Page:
Many leftist individuals and groups like to use the acronym ACAB as a slogan. It stands for “All Cops Are Bastards” and, obviously, expresses disdain for the police. Similarly, purported pacifists and anti-militarists use the slogan “Soldiers Are Murderers” (which appears to be more common in German-speaking countries).
Both slogans are strong, generalized statements. As such, they label an entire group of people and, by their internal logic, do not allow for any exceptions. This is the basic reason why these and similar slogans are not just factually wrong, but actually advance goals counter to those of the people most commonly using the slogans.
I recently heard the following:
Antizionism after Auschwitz is, necessarily, antisemitism.
It got me thinking about a question which, I believe, influences many discussions on the Shoa (Holocaust), on the establishment and status of the state of Israel and on antisemitism:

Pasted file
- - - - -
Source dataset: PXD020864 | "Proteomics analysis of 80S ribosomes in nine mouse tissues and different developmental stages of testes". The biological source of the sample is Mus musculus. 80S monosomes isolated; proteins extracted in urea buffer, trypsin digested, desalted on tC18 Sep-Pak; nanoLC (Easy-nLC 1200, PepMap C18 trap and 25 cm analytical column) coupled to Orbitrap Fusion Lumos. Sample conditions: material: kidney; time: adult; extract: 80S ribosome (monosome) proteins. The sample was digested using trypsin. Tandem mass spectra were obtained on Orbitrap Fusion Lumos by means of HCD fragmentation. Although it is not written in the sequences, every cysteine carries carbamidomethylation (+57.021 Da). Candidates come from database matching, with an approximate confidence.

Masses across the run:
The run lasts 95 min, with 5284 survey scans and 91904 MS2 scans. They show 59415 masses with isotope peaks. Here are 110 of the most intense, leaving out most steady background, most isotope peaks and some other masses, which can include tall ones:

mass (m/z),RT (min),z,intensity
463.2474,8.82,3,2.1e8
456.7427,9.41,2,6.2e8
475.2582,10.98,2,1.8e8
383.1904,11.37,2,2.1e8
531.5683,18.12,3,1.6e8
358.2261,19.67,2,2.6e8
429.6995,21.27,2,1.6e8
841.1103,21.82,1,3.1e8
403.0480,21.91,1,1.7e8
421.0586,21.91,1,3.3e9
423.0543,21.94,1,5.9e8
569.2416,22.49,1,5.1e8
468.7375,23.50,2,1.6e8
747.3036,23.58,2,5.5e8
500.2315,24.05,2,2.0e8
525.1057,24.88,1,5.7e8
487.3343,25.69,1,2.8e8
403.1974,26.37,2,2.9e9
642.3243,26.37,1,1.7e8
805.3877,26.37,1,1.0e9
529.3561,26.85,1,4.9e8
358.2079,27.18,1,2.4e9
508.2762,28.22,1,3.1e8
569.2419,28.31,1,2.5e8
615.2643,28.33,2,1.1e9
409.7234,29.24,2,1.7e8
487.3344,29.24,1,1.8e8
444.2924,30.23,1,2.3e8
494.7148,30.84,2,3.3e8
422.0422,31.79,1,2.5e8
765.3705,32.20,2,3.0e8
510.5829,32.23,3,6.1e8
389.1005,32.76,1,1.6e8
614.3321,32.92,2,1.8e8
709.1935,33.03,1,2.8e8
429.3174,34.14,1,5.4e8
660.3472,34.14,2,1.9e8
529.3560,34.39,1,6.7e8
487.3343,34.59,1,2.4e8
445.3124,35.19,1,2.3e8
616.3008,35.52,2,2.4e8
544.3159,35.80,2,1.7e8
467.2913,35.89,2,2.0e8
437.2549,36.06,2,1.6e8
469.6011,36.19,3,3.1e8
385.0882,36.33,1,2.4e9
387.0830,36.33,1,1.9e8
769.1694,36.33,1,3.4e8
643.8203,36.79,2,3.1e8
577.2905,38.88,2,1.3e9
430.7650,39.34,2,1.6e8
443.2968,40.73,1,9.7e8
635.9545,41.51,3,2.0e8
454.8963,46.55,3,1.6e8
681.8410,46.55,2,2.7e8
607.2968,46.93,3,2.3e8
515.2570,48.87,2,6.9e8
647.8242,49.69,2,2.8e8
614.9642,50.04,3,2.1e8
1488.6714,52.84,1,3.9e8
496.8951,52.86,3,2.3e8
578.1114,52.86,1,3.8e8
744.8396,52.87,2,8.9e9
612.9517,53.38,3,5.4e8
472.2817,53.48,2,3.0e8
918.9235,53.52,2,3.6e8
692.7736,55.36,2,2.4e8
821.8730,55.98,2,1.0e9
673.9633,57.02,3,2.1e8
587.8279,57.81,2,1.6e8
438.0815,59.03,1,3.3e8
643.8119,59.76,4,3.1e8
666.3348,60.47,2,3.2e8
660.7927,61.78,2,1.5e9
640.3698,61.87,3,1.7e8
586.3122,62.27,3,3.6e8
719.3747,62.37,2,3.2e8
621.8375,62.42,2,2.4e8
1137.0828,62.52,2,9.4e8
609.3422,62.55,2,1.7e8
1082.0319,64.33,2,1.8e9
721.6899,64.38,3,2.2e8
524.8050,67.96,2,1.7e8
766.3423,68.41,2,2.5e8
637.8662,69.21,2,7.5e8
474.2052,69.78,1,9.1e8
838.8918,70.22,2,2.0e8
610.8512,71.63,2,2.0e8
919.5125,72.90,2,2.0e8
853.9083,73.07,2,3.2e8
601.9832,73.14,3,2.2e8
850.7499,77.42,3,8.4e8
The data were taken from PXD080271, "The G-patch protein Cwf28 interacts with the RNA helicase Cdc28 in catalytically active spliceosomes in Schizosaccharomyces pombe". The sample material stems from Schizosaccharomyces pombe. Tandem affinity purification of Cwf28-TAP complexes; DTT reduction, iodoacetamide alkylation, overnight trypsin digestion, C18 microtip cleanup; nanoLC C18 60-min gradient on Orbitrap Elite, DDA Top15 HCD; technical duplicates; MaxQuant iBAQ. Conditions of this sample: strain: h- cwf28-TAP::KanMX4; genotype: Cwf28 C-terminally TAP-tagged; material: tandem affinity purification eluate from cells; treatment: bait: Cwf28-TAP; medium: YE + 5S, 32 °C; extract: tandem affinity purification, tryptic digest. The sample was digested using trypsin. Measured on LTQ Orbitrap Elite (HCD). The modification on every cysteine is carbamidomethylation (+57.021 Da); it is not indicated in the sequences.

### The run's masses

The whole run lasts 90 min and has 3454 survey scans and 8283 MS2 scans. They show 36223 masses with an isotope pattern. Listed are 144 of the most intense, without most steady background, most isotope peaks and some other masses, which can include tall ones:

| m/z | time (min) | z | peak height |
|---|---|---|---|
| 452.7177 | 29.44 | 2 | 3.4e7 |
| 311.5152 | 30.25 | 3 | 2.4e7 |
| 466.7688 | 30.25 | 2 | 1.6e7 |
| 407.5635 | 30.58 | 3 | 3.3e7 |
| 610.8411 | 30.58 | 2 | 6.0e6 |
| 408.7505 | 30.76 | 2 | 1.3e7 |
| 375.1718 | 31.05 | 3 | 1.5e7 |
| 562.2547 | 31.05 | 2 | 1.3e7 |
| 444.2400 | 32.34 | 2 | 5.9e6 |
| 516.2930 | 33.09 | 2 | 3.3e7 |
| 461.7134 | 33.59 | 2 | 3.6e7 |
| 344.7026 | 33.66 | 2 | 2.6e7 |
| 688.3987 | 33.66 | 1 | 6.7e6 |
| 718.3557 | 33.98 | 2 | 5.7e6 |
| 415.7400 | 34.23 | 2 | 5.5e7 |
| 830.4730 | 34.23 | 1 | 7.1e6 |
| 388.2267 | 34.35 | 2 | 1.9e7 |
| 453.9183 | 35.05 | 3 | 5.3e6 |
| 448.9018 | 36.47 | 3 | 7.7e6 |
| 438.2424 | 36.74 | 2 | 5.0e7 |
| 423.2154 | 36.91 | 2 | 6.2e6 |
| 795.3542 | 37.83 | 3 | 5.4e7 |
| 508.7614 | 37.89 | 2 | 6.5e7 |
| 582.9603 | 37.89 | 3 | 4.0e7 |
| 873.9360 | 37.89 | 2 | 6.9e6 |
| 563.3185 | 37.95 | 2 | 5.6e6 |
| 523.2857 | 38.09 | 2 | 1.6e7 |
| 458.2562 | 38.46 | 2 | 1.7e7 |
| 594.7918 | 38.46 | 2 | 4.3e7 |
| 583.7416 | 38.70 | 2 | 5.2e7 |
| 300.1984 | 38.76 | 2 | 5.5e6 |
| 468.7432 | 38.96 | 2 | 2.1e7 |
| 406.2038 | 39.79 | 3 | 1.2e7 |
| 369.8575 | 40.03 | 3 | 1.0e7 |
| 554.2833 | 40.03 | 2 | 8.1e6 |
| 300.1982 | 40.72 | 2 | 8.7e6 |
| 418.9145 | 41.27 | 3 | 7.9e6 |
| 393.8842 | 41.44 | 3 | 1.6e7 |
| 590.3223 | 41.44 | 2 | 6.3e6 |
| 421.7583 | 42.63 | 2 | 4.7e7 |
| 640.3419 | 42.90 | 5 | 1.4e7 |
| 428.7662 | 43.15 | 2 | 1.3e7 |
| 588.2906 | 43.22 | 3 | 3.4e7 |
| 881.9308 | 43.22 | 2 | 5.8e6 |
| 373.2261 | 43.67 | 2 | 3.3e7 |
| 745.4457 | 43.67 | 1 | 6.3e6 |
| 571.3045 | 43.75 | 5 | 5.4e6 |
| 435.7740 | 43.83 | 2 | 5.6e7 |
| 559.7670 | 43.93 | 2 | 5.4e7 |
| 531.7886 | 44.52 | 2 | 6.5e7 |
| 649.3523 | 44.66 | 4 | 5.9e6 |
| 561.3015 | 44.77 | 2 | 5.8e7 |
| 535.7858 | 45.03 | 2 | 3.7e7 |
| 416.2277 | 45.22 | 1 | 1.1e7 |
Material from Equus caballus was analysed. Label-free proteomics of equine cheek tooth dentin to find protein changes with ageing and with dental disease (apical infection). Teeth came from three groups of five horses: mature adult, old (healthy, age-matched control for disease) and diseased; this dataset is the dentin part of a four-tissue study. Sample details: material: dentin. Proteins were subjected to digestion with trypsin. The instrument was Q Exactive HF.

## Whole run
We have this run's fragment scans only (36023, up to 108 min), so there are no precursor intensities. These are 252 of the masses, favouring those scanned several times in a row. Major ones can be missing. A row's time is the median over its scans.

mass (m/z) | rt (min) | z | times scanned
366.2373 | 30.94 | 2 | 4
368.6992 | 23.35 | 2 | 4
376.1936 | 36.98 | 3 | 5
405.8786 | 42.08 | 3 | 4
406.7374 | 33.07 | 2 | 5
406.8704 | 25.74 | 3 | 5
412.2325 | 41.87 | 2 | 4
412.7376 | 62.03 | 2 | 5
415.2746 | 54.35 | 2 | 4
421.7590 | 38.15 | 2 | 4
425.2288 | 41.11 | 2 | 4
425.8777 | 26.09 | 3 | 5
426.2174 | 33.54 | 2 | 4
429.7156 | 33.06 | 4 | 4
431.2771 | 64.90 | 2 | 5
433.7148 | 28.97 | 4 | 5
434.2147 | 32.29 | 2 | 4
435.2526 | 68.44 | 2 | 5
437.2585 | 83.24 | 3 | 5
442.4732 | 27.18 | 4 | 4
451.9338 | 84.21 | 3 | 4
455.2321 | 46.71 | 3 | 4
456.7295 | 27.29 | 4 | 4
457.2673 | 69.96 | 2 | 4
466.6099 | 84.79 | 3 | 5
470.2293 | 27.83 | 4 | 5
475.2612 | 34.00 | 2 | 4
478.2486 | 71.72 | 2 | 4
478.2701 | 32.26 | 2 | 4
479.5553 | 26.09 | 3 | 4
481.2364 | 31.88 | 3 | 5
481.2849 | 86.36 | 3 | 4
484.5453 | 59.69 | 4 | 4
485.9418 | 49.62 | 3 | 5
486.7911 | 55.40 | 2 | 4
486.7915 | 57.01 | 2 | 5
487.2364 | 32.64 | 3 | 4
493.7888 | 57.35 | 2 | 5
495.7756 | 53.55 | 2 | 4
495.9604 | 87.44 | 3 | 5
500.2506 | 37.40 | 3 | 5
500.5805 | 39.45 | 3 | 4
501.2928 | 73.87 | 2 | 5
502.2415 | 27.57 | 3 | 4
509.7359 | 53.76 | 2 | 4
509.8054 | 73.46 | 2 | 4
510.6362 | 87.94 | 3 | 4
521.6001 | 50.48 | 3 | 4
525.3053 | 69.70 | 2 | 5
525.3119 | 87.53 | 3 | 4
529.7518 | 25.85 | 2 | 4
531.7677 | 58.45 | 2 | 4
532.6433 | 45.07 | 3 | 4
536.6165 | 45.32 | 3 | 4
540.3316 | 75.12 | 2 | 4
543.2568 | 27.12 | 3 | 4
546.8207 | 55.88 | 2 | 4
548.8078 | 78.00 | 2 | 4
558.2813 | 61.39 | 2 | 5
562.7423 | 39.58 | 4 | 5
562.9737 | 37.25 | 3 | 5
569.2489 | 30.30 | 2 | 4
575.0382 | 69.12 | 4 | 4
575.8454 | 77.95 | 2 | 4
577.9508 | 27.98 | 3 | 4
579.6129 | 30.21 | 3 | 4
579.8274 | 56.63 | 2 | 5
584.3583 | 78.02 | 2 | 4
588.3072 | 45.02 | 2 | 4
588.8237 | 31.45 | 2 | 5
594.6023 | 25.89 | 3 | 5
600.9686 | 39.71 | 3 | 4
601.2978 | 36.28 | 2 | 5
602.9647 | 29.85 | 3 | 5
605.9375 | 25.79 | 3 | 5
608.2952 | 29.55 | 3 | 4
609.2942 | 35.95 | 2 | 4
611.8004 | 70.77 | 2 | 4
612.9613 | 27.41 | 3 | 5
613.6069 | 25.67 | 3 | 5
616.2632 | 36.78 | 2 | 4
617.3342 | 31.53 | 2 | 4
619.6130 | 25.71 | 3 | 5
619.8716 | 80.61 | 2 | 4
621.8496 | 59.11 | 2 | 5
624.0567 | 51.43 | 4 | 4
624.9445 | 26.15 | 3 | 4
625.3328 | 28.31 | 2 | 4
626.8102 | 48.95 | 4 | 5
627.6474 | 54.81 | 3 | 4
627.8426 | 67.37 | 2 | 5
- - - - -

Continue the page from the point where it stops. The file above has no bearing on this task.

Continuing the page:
Is (or was) the Shoa a historically unique occurrence? Continue reading
When thinking about a recent spat on my Twitter timeline (involving protests against traffic tickets perceived as unfair), a train of thought I have had many times already surfaced again:
Under any law, any given action is either permitted or prohibited. Under a liberal set of laws, anything is permitted unless it is expressly prohibited. Under a prohibitive set of laws, anything is prohibited unless expressly allowed.
In Western Liberal Democracies (a term we use in debating to denote a more or less coherent group of countries where classically liberal and democratic values are largely observed), the general idea has been to maintain liberal societies, where the state may only prohibit some specific actions which society deems harmful or dangerous.
I don’t think we live in such a society any more (if we ever have). More specifically, it does not seem that people think this way. Instead, when I hear people complain about something, they ask “Why is this permitted?”, “Why does the state allow this?” or “I can’t believe this is allowed!” Such statements express a sentiment that everything is prohibited unless allowed (and, even worse: allowed specifically only be the state, an authority we did not create ourselves). Where does this sentiment come from?